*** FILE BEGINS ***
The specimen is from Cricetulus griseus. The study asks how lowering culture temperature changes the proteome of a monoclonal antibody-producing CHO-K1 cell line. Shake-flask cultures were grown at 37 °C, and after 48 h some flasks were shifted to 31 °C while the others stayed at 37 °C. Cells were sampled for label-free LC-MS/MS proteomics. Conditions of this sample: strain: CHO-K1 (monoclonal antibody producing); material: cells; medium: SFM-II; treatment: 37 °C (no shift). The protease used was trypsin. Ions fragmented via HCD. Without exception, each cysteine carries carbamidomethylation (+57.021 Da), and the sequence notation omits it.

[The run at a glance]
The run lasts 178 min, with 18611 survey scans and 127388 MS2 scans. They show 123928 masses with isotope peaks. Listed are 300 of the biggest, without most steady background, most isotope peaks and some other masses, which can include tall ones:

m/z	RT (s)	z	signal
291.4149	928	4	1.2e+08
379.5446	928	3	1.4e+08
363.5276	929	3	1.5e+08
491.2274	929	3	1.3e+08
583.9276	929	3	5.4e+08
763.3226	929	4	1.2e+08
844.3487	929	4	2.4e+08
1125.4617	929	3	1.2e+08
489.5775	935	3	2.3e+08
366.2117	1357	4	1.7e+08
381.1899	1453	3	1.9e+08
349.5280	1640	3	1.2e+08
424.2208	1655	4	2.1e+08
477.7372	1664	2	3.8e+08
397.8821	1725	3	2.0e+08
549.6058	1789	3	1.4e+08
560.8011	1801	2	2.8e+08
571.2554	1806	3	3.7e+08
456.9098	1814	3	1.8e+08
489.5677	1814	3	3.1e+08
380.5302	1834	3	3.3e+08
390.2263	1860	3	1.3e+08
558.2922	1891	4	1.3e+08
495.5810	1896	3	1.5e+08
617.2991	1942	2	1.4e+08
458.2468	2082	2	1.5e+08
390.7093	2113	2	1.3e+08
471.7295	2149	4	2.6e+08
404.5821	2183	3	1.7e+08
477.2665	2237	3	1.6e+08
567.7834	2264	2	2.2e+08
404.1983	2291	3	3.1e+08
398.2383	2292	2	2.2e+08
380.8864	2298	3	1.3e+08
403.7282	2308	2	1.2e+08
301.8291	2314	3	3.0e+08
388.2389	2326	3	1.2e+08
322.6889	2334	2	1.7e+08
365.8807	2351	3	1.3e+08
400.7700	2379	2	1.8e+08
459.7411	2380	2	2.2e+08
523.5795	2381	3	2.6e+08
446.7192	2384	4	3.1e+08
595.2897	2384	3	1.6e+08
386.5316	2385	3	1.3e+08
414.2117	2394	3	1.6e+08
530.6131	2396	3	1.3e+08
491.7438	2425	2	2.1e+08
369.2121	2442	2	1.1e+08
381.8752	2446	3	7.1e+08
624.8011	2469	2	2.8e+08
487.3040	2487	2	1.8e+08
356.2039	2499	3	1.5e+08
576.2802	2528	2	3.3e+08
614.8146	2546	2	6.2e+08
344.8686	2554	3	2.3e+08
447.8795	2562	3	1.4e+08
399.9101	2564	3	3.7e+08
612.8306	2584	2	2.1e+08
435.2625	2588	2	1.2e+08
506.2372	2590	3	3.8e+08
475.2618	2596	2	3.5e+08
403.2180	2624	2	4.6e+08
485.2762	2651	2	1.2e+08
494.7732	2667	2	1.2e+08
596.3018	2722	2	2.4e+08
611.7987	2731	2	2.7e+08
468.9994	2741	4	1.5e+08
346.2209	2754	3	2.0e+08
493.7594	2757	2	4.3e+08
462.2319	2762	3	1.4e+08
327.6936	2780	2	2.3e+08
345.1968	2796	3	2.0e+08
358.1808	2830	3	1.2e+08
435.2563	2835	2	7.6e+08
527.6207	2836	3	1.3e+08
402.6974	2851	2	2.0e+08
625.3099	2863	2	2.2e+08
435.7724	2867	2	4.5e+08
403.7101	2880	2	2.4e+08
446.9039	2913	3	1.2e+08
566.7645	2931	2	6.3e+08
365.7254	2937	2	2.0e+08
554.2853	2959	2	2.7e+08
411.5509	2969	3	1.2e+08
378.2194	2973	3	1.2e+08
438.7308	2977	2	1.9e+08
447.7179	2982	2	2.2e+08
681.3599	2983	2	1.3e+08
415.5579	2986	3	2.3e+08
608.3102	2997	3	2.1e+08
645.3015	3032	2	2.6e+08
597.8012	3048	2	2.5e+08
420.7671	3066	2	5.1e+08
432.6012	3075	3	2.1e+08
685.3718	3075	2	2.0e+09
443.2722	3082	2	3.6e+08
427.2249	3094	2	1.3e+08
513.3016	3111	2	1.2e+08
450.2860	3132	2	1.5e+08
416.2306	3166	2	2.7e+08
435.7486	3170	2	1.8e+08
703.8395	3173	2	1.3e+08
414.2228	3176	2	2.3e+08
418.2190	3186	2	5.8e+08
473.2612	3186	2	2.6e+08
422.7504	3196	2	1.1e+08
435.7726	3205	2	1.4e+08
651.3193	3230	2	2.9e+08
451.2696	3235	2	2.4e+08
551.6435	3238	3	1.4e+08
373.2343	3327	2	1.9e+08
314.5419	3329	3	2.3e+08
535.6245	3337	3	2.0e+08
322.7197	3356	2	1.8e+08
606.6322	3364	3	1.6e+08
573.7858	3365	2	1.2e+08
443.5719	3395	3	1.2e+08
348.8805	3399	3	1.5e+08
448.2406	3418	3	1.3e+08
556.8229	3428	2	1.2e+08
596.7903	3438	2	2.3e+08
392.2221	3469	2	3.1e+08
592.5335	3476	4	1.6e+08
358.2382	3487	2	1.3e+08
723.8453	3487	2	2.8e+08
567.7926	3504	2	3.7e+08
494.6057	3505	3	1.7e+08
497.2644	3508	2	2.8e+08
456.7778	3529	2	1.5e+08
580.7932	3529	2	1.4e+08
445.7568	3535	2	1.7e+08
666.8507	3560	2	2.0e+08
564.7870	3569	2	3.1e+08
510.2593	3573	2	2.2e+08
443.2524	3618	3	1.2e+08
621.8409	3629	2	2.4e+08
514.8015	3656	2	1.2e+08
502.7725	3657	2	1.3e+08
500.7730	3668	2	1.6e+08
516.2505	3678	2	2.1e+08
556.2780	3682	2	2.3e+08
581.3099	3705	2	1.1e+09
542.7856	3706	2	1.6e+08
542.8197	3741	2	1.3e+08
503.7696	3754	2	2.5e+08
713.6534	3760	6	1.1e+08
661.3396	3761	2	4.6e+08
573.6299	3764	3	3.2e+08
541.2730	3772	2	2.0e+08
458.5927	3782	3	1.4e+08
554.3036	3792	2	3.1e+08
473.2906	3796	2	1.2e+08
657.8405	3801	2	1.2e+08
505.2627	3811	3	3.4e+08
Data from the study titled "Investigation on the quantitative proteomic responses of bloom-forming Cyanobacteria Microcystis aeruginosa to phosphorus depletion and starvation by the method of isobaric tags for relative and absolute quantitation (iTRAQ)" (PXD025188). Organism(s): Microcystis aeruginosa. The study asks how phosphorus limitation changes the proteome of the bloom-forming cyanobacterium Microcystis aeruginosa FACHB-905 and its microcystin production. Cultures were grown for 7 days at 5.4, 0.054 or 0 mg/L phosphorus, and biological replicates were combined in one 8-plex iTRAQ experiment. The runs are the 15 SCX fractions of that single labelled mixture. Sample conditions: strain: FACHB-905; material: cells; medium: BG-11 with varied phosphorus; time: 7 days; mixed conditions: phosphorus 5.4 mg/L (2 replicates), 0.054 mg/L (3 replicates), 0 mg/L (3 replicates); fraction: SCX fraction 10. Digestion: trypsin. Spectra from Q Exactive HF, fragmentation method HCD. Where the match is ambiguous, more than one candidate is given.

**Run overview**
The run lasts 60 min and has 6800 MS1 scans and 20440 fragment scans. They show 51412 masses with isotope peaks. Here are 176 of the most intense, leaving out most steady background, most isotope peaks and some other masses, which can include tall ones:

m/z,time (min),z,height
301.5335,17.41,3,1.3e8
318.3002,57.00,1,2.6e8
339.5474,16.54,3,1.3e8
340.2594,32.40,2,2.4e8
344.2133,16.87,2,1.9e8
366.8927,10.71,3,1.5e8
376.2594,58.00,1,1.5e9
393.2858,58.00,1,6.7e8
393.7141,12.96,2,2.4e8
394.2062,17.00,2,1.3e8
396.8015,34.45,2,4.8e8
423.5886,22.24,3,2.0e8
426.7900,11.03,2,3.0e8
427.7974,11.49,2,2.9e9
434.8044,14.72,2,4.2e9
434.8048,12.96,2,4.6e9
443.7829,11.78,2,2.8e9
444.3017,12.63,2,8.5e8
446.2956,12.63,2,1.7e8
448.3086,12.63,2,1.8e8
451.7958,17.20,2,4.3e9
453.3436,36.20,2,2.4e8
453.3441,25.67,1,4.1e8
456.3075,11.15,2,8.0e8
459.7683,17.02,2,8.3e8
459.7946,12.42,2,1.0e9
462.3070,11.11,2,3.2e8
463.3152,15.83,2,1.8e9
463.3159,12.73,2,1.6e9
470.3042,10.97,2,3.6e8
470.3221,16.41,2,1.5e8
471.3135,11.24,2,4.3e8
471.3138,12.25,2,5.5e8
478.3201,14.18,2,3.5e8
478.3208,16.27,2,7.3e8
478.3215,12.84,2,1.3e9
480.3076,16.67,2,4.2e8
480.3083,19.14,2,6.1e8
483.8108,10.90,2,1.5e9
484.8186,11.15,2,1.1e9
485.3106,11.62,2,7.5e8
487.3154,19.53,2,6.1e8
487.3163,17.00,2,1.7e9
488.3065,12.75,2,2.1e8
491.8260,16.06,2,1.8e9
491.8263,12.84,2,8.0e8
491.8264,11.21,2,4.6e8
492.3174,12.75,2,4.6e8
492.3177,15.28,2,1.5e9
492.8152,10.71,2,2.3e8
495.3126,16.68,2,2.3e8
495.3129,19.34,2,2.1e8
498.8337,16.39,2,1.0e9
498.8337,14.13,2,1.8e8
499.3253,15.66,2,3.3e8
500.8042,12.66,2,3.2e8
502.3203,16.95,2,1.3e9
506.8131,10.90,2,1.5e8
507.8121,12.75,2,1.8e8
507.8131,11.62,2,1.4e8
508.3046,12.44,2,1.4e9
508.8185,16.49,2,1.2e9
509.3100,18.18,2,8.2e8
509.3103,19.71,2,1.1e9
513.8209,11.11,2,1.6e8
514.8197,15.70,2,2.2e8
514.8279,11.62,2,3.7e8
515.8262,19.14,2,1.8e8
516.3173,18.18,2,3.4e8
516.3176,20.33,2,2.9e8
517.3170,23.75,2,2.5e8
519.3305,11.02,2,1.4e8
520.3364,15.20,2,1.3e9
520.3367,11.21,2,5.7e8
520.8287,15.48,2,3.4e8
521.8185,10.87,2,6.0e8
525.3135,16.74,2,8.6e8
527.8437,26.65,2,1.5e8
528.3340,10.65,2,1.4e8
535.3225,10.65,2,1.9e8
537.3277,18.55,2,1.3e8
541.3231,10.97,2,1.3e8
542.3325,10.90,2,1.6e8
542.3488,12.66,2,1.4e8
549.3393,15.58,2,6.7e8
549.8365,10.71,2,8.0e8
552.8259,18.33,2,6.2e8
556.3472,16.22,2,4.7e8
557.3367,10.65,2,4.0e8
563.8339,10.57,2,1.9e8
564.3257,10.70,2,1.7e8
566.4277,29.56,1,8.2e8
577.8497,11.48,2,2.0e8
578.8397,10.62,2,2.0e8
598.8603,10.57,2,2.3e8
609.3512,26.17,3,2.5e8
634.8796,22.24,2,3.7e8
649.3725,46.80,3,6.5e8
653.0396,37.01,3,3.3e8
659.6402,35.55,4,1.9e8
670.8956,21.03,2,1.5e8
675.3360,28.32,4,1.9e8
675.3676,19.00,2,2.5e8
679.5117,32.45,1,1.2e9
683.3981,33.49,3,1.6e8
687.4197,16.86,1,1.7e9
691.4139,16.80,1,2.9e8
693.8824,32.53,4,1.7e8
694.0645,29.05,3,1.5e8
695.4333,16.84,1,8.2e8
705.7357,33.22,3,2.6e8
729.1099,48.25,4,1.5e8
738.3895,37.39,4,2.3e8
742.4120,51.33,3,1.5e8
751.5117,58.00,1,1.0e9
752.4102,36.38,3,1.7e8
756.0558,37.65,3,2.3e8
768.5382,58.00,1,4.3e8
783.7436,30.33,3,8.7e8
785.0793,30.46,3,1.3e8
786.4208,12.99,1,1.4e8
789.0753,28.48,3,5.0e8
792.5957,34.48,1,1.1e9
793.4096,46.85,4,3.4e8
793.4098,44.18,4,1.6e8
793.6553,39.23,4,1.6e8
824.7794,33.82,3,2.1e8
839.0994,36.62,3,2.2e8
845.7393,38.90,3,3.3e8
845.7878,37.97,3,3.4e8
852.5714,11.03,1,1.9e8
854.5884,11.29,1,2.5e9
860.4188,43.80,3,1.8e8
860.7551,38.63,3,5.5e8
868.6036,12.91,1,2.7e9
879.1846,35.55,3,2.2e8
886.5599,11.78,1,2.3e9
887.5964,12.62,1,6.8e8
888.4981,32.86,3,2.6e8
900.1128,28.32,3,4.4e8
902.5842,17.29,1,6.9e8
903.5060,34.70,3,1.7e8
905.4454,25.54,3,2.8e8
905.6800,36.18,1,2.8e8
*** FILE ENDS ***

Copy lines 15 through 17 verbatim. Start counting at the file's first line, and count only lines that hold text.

381.1899	1453	3	1.9e+08
349.5280	1640	3	1.2e+08
424.2208	1655	4	2.1e+08